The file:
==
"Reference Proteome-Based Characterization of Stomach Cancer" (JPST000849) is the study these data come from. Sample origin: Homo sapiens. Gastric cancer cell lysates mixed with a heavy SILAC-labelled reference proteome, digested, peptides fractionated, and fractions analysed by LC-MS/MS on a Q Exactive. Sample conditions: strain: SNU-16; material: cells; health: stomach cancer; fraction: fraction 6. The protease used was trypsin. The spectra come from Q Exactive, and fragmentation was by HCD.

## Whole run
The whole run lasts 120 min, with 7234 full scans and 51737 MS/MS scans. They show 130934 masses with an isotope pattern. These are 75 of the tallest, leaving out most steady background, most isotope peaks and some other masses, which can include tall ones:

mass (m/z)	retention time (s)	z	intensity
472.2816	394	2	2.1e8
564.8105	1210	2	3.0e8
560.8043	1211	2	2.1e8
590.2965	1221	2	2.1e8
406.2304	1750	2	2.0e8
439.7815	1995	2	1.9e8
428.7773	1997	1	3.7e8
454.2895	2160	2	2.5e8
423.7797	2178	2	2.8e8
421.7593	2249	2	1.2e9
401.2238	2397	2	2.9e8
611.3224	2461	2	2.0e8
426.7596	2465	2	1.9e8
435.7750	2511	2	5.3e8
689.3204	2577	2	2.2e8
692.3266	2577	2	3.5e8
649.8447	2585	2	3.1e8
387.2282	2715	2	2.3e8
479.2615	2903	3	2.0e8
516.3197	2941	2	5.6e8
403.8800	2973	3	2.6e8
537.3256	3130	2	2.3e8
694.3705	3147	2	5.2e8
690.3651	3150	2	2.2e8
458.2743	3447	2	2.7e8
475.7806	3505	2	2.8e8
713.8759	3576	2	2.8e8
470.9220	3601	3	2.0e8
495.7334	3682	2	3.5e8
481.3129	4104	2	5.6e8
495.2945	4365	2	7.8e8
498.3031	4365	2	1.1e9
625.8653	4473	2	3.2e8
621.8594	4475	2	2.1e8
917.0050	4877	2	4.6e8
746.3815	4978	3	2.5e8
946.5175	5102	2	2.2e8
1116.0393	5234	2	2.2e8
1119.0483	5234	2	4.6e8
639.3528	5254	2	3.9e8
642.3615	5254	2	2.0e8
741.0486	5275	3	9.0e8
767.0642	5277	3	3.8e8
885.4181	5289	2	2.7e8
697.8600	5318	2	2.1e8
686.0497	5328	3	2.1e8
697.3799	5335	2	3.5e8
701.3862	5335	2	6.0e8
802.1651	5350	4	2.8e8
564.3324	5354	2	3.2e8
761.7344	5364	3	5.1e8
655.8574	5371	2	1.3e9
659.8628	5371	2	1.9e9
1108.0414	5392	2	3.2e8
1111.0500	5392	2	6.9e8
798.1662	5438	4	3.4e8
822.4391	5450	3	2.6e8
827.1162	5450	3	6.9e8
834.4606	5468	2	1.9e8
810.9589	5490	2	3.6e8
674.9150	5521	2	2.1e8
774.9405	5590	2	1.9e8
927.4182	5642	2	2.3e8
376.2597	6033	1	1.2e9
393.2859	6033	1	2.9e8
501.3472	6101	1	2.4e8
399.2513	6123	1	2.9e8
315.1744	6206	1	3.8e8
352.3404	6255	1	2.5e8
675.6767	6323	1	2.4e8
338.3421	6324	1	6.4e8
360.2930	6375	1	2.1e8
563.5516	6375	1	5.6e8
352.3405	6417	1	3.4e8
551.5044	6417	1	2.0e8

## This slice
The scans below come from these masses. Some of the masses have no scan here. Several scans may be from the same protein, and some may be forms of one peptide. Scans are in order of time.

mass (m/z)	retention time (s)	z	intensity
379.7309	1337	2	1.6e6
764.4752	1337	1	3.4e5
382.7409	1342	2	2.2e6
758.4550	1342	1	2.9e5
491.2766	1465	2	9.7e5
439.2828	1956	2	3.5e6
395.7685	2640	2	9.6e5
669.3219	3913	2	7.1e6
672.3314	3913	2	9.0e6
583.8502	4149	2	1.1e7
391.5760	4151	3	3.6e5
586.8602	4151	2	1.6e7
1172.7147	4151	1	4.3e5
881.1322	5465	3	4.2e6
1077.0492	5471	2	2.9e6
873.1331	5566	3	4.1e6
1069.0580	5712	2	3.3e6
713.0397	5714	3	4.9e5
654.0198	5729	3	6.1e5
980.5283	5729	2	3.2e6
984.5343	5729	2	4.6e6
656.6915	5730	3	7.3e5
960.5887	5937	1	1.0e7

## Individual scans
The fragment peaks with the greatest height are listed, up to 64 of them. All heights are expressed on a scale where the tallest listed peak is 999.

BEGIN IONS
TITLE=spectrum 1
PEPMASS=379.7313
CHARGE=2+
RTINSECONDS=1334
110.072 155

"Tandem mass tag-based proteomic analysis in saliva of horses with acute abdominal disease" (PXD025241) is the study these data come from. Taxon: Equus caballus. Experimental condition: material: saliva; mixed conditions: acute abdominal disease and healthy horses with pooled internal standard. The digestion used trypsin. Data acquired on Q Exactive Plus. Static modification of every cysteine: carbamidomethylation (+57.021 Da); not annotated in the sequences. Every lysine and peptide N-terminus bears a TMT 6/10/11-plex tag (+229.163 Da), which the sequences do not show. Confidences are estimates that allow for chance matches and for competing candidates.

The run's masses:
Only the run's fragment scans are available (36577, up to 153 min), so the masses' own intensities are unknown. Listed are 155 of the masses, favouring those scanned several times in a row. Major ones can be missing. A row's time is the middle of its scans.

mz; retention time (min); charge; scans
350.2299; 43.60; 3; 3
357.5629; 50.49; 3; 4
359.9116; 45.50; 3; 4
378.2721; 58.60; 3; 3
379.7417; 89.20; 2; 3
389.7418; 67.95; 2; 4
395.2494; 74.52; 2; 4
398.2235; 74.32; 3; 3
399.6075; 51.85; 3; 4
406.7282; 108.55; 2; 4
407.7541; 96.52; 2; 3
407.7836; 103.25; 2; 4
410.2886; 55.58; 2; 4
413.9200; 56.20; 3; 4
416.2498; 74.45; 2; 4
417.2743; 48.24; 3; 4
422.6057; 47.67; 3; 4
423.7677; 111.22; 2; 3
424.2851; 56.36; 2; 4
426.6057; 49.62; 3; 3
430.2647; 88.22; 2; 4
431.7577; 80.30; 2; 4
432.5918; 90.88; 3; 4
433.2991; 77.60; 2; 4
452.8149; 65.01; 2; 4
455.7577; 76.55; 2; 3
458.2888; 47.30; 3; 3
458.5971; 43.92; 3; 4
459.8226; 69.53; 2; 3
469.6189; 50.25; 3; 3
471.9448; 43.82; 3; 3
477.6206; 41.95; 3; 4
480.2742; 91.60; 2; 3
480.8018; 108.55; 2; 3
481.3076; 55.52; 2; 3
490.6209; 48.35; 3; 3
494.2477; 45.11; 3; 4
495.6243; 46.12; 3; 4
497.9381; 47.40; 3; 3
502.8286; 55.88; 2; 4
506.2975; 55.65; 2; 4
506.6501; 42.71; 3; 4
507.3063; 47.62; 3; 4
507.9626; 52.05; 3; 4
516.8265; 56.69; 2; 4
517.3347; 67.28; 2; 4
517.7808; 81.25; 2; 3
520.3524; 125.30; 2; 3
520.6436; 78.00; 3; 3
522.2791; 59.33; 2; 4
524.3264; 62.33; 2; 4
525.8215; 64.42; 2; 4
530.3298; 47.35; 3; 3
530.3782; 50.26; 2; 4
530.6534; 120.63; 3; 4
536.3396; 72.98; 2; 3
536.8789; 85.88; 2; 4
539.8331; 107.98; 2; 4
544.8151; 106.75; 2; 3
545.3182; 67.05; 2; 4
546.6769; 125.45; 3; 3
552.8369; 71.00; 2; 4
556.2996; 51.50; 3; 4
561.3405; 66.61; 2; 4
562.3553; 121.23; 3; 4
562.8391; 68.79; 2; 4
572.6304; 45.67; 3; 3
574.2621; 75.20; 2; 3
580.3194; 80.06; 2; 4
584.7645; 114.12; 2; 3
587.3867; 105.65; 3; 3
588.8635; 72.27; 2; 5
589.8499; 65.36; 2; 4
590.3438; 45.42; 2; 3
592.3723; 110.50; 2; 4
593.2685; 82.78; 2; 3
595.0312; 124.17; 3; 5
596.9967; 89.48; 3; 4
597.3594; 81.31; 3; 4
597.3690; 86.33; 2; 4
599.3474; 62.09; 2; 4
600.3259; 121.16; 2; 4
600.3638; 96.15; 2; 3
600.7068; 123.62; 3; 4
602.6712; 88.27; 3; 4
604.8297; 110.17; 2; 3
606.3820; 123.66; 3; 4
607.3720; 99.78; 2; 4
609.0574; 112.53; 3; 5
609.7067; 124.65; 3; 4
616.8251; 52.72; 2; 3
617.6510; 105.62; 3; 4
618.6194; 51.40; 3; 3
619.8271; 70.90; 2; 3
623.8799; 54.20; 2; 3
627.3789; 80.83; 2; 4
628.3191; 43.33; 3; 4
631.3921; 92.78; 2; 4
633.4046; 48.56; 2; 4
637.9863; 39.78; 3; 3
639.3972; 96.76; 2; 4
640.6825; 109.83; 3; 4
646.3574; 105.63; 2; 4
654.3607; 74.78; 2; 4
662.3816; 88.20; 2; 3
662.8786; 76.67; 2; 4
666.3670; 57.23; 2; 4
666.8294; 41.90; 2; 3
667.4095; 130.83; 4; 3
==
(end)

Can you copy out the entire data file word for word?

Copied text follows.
"Reference Proteome-Based Characterization of Stomach Cancer" (JPST000849) is the study these data come from. Sample origin: Homo sapiens. Gastric cancer cell lysates mixed with a heavy SILAC-labelled reference proteome, digested, peptides fractionated, and fractions analysed by LC-MS/MS on a Q Exactive. Sample conditions: strain: SNU-16; material: cells; health: stomach cancer; fraction: fraction 6. The protease used was trypsin. The spectra come from Q Exactive, and fragmentation was by HCD.

## Whole run
The whole run lasts 120 min, with 7234 full scans and 51737 MS/MS scans. They show 130934 masses with an isotope pattern. These are 75 of the tallest, leaving out most steady background, most isotope peaks and some other masses, which can include tall ones:

mass (m/z)	retention time (s)	z	intensity
472.2816	394	2	2.1e8
564.8105	1210	2	3.0e8
560.8043	1211	2	2.1e8
590.2965	1221	2	2.1e8
406.2304	1750	2	2.0e8
439.7815	1995	2	1.9e8
428.7773	1997	1	3.7e8
454.2895	2160	2	2.5e8
423.7797	2178	2	2.8e8
421.7593	2249	2	1.2e9
401.2238	2397	2	2.9e8
611.3224	2461	2	2.0e8
426.7596	2465	2	1.9e8
435.7750	2511	2	5.3e8
689.3204	2577	2	2.2e8
692.3266	2577	2	3.5e8
649.8447	2585	2	3.1e8
387.2282	2715	2	2.3e8
479.2615	2903	3	2.0e8
516.3197	2941	2	5.6e8
403.8800	2973	3	2.6e8
537.3256	3130	2	2.3e8
694.3705	3147	2	5.2e8
690.3651	3150	2	2.2e8
458.2743	3447	2	2.7e8
475.7806	3505	2	2.8e8
713.8759	3576	2	2.8e8
470.9220	3601	3	2.0e8
495.7334	3682	2	3.5e8
481.3129	4104	2	5.6e8
495.2945	4365	2	7.8e8
498.3031	4365	2	1.1e9
625.8653	4473	2	3.2e8
621.8594	4475	2	2.1e8
917.0050	4877	2	4.6e8
746.3815	4978	3	2.5e8
946.5175	5102	2	2.2e8
1116.0393	5234	2	2.2e8
1119.0483	5234	2	4.6e8
639.3528	5254	2	3.9e8
642.3615	5254	2	2.0e8
741.0486	5275	3	9.0e8
767.0642	5277	3	3.8e8
885.4181	5289	2	2.7e8
697.8600	5318	2	2.1e8
686.0497	5328	3	2.1e8
697.3799	5335	2	3.5e8
701.3862	5335	2	6.0e8
802.1651	5350	4	2.8e8
564.3324	5354	2	3.2e8
761.7344	5364	3	5.1e8
655.8574	5371	2	1.3e9
659.8628	5371	2	1.9e9
1108.0414	5392	2	3.2e8
1111.0500	5392	2	6.9e8
798.1662	5438	4	3.4e8
822.4391	5450	3	2.6e8
827.1162	5450	3	6.9e8
834.4606	5468	2	1.9e8
810.9589	5490	2	3.6e8
674.9150	5521	2	2.1e8
774.9405	5590	2	1.9e8
927.4182	5642	2	2.3e8
376.2597	6033	1	1.2e9
393.2859	6033	1	2.9e8
501.3472	6101	1	2.4e8
399.2513	6123	1	2.9e8
315.1744	6206	1	3.8e8
352.3404	6255	1	2.5e8
675.6767	6323	1	2.4e8
338.3421	6324	1	6.4e8
360.2930	6375	1	2.1e8
563.5516	6375	1	5.6e8
352.3405	6417	1	3.4e8
551.5044	6417	1	2.0e8

## This slice
The scans below come from these masses. Some of the masses have no scan here. Several scans may be from the same protein, and some may be forms of one peptide. Scans are in order of time.

mass (m/z)	retention time (s)	z	intensity
379.7309	1337	2	1.6e6
764.4752	1337	1	3.4e5
382.7409	1342	2	2.2e6
758.4550	1342	1	2.9e5
491.2766	1465	2	9.7e5
439.2828	1956	2	3.5e6
395.7685	2640	2	9.6e5
669.3219	3913	2	7.1e6
672.3314	3913	2	9.0e6
583.8502	4149	2	1.1e7
391.5760	4151	3	3.6e5
586.8602	4151	2	1.6e7
1172.7147	4151	1	4.3e5
881.1322	5465	3	4.2e6
1077.0492	5471	2	2.9e6
873.1331	5566	3	4.1e6
1069.0580	5712	2	3.3e6
713.0397	5714	3	4.9e5
654.0198	5729	3	6.1e5
980.5283	5729	2	3.2e6
984.5343	5729	2	4.6e6
656.6915	5730	3	7.3e5
960.5887	5937	1	1.0e7

## Individual scans
The fragment peaks with the greatest height are listed, up to 64 of them. All heights are expressed on a scale where the tallest listed peak is 999.

BEGIN IONS
TITLE=spectrum 1
PEPMASS=379.7313
CHARGE=2+
RTINSECONDS=1334
110.072 155

"Tandem mass tag-based proteomic analysis in saliva of horses with acute abdominal disease" (PXD025241) is the study these data come from. Taxon: Equus caballus. Experimental condition: material: saliva; mixed conditions: acute abdominal disease and healthy horses with pooled internal standard. The digestion used trypsin. Data acquired on Q Exactive Plus. Static modification of every cysteine: carbamidomethylation (+57.021 Da); not annotated in the sequences. Every lysine and peptide N-terminus bears a TMT 6/10/11-plex tag (+229.163 Da), which the sequences do not show. Confidences are estimates that allow for chance matches and for competing candidates.

The run's masses:
Only the run's fragment scans are available (36577, up to 153 min), so the masses' own intensities are unknown. Listed are 155 of the masses, favouring those scanned several times in a row. Major ones can be missing. A row's time is the middle of its scans.

mz; retention time (min); charge; scans
350.2299; 43.60; 3; 3
357.5629; 50.49; 3; 4
359.9116; 45.50; 3; 4
378.2721; 58.60; 3; 3
379.7417; 89.20; 2; 3
389.7418; 67.95; 2; 4
395.2494; 74.52; 2; 4
398.2235; 74.32; 3; 3
399.6075; 51.85; 3; 4
406.7282; 108.55; 2; 4
407.7541; 96.52; 2; 3
407.7836; 103.25; 2; 4
410.2886; 55.58; 2; 4
413.9200; 56.20; 3; 4
416.2498; 74.45; 2; 4
417.2743; 48.24; 3; 4
422.6057; 47.67; 3; 4
423.7677; 111.22; 2; 3
424.2851; 56.36; 2; 4
426.6057; 49.62; 3; 3
430.2647; 88.22; 2; 4
431.7577; 80.30; 2; 4
432.5918; 90.88; 3; 4
433.2991; 77.60; 2; 4
452.8149; 65.01; 2; 4
455.7577; 76.55; 2; 3
458.2888; 47.30; 3; 3
458.5971; 43.92; 3; 4
459.8226; 69.53; 2; 3
469.6189; 50.25; 3; 3
471.9448; 43.82; 3; 3
477.6206; 41.95; 3; 4
480.2742; 91.60; 2; 3
480.8018; 108.55; 2; 3
481.3076; 55.52; 2; 3
490.6209; 48.35; 3; 3
494.2477; 45.11; 3; 4
495.6243; 46.12; 3; 4
497.9381; 47.40; 3; 3
502.8286; 55.88; 2; 4
506.2975; 55.65; 2; 4
506.6501; 42.71; 3; 4
507.3063; 47.62; 3; 4
507.9626; 52.05; 3; 4
516.8265; 56.69; 2; 4
517.3347; 67.28; 2; 4
517.7808; 81.25; 2; 3
520.3524; 125.30; 2; 3
520.6436; 78.00; 3; 3
522.2791; 59.33; 2; 4
524.3264; 62.33; 2; 4
525.8215; 64.42; 2; 4
530.3298; 47.35; 3; 3
530.3782; 50.26; 2; 4
530.6534; 120.63; 3; 4
536.3396; 72.98; 2; 3
536.8789; 85.88; 2; 4
539.8331; 107.98; 2; 4
544.8151; 106.75; 2; 3
545.3182; 67.05; 2; 4
546.6769; 125.45; 3; 3
552.8369; 71.00; 2; 4
556.2996; 51.50; 3; 4
561.3405; 66.61; 2; 4
562.3553; 121.23; 3; 4
562.8391; 68.79; 2; 4
572.6304; 45.67; 3; 3
574.2621; 75.20; 2; 3
580.3194; 80.06; 2; 4
584.7645; 114.12; 2; 3
587.3867; 105.65; 3; 3
588.8635; 72.27; 2; 5
589.8499; 65.36; 2; 4
590.3438; 45.42; 2; 3
592.3723; 110.50; 2; 4
593.2685; 82.78; 2; 3
595.0312; 124.17; 3; 5
596.9967; 89.48; 3; 4
597.3594; 81.31; 3; 4
597.3690; 86.33; 2; 4
599.3474; 62.09; 2; 4
600.3259; 121.16; 2; 4
600.3638; 96.15; 2; 3
600.7068; 123.62; 3; 4
602.6712; 88.27; 3; 4
604.8297; 110.17; 2; 3
606.3820; 123.66; 3; 4
607.3720; 99.78; 2; 4
609.0574; 112.53; 3; 5
609.7067; 124.65; 3; 4
616.8251; 52.72; 2; 3
617.6510; 105.62; 3; 4
618.6194; 51.40; 3; 3
619.8271; 70.90; 2; 3
623.8799; 54.20; 2; 3
627.3789; 80.83; 2; 4
628.3191; 43.33; 3; 4
631.3921; 92.78; 2; 4
633.4046; 48.56; 2; 4
637.9863; 39.78; 3; 3
639.3972; 96.76; 2; 4
640.6825; 109.83; 3; 4
646.3574; 105.63; 2; 4
654.3607; 74.78; 2; 4
662.3816; 88.20; 2; 3
662.8786; 76.67; 2; 4
666.3670; 57.23; 2; 4
666.8294; 41.90; 2; 3
667.4095; 130.83; 4; 3